A Penitent Blogger

Mindful of my imperfections, seeking to know Truth more deeply and to live Love more fully.

Quid sum miser tunc dicturus? Quem patronum rogaturus? Cum vix iustus sit securus?
Recordare, Iesu pie, Quod sum causa tuae viae: Ne me perdas illa die...

Saturday, May 20, 2006

Priests in the news for bad reasons

In the past couple of weeks, some priests have been in the news for bad reasons.

One, Father Gerald Robinson, was just convicted of murdering a nun over two decades ago.

The other, Father Marcial Maciel, the founder of a large religious order that does great work for Christ, has just been asked by the Holy See to withdraw personally from public ministry, after accusations of abuse.

The crimes of which these men have been accused are terrible indeed – much more so because they are priests: entrusted with the care of souls, the truth of the Gospel, and the holiness of holy things.

Even though both continue to protest their innocence, neither will publicly function as priests again.

Some people will complain about the imperfections of legal processes (criminal, civil and canonical) in these matters. Certainly there is always room for improvement in any human process and we should diligently seek improvement (although complete justice will always be out of human reach and in the hands of God).

Some people will say that these monstrous accusations cast into darkness any good that these men may have said or done in their lives.

To be sure, as a practical matter, the effectiveness of their lives as witnesses to Christ has been diminished if not destroyed.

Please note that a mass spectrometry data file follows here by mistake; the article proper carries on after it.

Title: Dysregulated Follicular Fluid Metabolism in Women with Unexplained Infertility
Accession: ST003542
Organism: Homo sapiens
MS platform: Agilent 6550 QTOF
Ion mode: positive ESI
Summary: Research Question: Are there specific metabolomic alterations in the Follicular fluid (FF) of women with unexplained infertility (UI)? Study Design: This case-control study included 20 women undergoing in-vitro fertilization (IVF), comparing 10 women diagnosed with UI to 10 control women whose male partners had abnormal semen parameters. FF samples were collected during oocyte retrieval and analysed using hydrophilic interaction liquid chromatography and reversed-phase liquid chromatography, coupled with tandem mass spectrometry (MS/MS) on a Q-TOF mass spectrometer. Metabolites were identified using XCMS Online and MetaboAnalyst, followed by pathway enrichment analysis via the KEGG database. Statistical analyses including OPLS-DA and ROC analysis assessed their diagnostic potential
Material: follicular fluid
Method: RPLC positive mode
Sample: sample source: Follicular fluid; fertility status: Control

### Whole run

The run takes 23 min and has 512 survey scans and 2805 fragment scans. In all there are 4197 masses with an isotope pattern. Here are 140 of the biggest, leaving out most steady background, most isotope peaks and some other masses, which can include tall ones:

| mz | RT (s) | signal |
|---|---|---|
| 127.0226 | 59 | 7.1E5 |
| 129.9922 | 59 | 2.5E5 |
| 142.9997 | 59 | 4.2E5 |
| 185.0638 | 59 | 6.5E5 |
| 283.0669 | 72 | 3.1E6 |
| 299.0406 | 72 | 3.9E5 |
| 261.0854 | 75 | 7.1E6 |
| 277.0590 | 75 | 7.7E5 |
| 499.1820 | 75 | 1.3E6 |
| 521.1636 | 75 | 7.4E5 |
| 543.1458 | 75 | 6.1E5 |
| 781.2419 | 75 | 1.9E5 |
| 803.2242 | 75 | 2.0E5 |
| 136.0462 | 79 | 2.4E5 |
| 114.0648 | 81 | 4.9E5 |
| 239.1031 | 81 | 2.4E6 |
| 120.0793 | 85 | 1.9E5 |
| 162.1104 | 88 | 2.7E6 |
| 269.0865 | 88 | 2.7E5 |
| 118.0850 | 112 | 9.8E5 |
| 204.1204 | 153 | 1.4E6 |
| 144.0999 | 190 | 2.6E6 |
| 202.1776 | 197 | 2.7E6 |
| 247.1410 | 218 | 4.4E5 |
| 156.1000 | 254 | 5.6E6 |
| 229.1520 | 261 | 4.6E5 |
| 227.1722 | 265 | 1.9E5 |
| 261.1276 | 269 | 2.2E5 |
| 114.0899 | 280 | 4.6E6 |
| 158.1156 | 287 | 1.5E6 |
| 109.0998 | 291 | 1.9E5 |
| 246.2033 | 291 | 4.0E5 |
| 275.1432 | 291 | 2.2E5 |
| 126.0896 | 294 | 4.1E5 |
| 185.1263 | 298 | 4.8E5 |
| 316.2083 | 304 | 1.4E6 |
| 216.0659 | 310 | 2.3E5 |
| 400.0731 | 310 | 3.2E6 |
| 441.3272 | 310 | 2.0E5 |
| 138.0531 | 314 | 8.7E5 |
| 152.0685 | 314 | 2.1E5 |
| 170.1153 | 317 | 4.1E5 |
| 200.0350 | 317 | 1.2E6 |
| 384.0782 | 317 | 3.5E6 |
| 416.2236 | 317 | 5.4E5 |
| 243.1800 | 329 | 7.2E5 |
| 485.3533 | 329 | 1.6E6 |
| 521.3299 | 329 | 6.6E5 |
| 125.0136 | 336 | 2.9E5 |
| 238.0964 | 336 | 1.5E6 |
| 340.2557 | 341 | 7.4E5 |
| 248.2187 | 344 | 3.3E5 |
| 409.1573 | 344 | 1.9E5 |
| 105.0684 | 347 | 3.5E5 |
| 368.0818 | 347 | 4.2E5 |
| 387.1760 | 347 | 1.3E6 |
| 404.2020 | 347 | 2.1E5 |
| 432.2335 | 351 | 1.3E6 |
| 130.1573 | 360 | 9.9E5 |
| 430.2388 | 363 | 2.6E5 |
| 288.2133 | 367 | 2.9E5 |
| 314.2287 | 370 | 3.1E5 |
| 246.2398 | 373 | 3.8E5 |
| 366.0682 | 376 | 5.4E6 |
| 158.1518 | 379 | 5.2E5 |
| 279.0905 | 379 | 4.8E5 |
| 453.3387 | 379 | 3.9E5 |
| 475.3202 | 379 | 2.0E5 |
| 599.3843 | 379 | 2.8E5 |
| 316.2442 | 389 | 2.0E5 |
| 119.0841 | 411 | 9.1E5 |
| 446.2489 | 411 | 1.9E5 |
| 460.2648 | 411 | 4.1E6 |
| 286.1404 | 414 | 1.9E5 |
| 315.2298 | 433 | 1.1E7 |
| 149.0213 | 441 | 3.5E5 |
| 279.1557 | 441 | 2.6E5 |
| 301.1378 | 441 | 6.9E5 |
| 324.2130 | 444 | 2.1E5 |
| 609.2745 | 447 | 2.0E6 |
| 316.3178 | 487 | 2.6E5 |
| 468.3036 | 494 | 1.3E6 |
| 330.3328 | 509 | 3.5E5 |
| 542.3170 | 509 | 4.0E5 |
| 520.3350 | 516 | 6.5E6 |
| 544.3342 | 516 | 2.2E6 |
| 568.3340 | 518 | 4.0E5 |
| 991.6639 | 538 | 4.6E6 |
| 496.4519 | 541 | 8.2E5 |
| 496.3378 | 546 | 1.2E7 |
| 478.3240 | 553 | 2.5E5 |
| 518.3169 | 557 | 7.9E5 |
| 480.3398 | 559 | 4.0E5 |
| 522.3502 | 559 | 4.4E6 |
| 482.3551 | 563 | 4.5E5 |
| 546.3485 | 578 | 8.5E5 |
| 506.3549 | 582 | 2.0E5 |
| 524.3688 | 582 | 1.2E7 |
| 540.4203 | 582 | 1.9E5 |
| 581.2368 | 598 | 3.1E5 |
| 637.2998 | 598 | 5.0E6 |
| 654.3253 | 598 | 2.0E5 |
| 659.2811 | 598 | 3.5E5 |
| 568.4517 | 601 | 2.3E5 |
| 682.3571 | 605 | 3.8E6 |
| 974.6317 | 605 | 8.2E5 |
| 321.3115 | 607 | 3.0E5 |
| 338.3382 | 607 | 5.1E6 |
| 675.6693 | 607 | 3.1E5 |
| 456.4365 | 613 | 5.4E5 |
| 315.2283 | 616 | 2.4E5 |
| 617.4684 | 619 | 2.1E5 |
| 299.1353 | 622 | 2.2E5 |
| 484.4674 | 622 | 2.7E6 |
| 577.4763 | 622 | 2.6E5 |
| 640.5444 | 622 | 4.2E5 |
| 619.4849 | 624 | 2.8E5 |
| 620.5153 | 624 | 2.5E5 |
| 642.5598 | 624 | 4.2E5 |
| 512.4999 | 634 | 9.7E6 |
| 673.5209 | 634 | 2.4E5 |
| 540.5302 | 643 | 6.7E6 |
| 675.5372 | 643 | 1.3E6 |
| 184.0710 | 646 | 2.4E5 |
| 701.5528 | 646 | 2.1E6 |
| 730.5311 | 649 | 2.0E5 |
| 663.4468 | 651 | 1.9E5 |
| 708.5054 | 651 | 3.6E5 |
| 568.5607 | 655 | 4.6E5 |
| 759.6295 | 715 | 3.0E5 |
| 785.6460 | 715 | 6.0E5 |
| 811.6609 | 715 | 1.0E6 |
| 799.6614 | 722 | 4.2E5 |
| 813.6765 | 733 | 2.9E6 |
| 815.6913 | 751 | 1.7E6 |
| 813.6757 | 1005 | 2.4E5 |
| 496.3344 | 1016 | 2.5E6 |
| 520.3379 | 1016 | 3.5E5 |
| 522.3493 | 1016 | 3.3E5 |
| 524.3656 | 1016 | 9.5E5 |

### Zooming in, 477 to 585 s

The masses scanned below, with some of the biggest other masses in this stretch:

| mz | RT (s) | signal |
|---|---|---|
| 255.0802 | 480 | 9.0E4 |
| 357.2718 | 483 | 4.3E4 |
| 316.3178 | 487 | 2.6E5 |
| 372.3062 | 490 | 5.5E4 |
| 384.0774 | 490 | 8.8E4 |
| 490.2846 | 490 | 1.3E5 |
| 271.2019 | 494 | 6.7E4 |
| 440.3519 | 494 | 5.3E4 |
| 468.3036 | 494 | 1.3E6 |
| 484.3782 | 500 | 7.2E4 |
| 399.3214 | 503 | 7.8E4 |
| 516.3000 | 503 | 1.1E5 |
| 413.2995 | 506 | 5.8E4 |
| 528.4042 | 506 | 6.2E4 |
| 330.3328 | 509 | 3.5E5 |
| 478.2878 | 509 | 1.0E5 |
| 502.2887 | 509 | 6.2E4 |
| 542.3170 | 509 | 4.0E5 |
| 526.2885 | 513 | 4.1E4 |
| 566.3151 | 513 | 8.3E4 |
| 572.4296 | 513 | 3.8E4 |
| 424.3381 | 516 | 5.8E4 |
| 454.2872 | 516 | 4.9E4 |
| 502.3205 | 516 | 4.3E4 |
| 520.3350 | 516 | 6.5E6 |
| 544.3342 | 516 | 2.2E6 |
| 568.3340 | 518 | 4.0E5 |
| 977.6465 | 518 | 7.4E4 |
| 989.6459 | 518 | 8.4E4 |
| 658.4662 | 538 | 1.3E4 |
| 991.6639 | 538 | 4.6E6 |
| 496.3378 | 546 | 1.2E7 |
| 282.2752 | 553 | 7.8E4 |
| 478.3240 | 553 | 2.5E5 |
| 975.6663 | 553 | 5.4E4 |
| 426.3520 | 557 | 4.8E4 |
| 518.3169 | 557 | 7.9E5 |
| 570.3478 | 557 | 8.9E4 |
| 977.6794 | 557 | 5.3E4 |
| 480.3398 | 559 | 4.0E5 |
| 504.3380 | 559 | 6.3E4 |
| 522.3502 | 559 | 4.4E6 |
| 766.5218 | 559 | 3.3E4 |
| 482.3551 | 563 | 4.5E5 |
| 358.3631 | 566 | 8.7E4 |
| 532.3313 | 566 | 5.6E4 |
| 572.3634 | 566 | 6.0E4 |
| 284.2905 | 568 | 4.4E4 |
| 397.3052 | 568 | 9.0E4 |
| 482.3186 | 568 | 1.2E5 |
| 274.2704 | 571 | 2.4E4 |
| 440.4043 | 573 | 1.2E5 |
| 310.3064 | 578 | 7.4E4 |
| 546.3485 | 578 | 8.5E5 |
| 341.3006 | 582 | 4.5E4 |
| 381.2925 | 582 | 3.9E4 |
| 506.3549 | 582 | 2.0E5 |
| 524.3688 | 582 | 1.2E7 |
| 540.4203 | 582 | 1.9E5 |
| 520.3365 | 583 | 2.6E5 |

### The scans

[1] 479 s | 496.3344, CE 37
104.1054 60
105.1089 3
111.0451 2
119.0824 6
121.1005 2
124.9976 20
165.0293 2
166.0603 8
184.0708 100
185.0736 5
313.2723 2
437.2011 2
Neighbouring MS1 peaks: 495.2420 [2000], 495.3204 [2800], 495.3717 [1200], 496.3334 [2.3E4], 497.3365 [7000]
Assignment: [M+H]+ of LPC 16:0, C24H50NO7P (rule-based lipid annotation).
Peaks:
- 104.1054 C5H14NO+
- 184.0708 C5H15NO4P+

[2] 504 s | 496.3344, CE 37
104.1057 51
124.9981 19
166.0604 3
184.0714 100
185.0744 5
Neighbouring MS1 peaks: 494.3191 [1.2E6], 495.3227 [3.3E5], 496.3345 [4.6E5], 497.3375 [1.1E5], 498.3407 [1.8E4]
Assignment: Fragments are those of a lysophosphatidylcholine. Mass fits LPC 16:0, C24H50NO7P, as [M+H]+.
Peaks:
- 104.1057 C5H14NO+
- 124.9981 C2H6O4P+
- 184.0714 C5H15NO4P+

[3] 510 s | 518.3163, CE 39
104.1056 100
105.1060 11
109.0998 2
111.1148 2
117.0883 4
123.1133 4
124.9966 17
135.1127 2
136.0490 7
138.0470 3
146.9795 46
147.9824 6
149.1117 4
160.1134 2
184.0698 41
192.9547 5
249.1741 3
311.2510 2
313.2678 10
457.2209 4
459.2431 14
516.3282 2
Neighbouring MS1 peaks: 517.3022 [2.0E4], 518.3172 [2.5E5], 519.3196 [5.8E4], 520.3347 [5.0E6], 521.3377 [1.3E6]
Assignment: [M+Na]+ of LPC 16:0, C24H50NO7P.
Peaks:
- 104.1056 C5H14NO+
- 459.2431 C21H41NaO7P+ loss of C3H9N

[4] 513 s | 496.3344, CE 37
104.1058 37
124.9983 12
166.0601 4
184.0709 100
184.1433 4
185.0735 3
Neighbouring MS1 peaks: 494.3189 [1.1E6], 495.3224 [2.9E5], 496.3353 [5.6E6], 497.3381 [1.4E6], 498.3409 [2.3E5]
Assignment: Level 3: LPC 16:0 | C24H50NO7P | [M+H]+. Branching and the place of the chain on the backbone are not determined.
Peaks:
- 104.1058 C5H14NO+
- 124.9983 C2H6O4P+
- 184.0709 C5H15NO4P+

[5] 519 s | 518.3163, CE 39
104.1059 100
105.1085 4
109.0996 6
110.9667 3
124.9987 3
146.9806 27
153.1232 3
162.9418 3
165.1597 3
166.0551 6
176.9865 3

But what we proclaim as Christians and as members of God's Holy Church is not our own wisdom, but God's wisdom - just as the Church's holiness comes not from its members or leaders but from God.

What we teach is not something church members or leaders have made up; what we teach are truths of God revealed through Christ by the Holy Spirit.

Insofar as what these men said and taught is in accordance with these truths, they remain true: truth relies not on personal morality, but on conformity with reality.

Likewise, any objective good done by these men remains good.

Moreover, the communities served by these men were ultimately centered on Christ, not on these leaders – no matter how charismatic, popular or beloved these men may have been.

This seems most apparent in the case of the religious order founded by the one accused priest: its very name is the Legionaries of Christ.

Their founder may have fallen, but Christ remains forever.

We are all imperfect (some of us more so than others) and we must deal with the imperfect as best we can (taking special care to protect the innocent), yet we must never take our focus off the perfection which is Christ and the graced perfection to which Christ calls us.

Of course, bad news about a relative handful should not be allowed to overwhelm the good news of what is being done by the overwhelming majority of priests, teachers, and ministers, yet we also must not let the good news or bad news about men and women get in the way of the infinitely more important good news of our Lord and Savior Jesus Christ.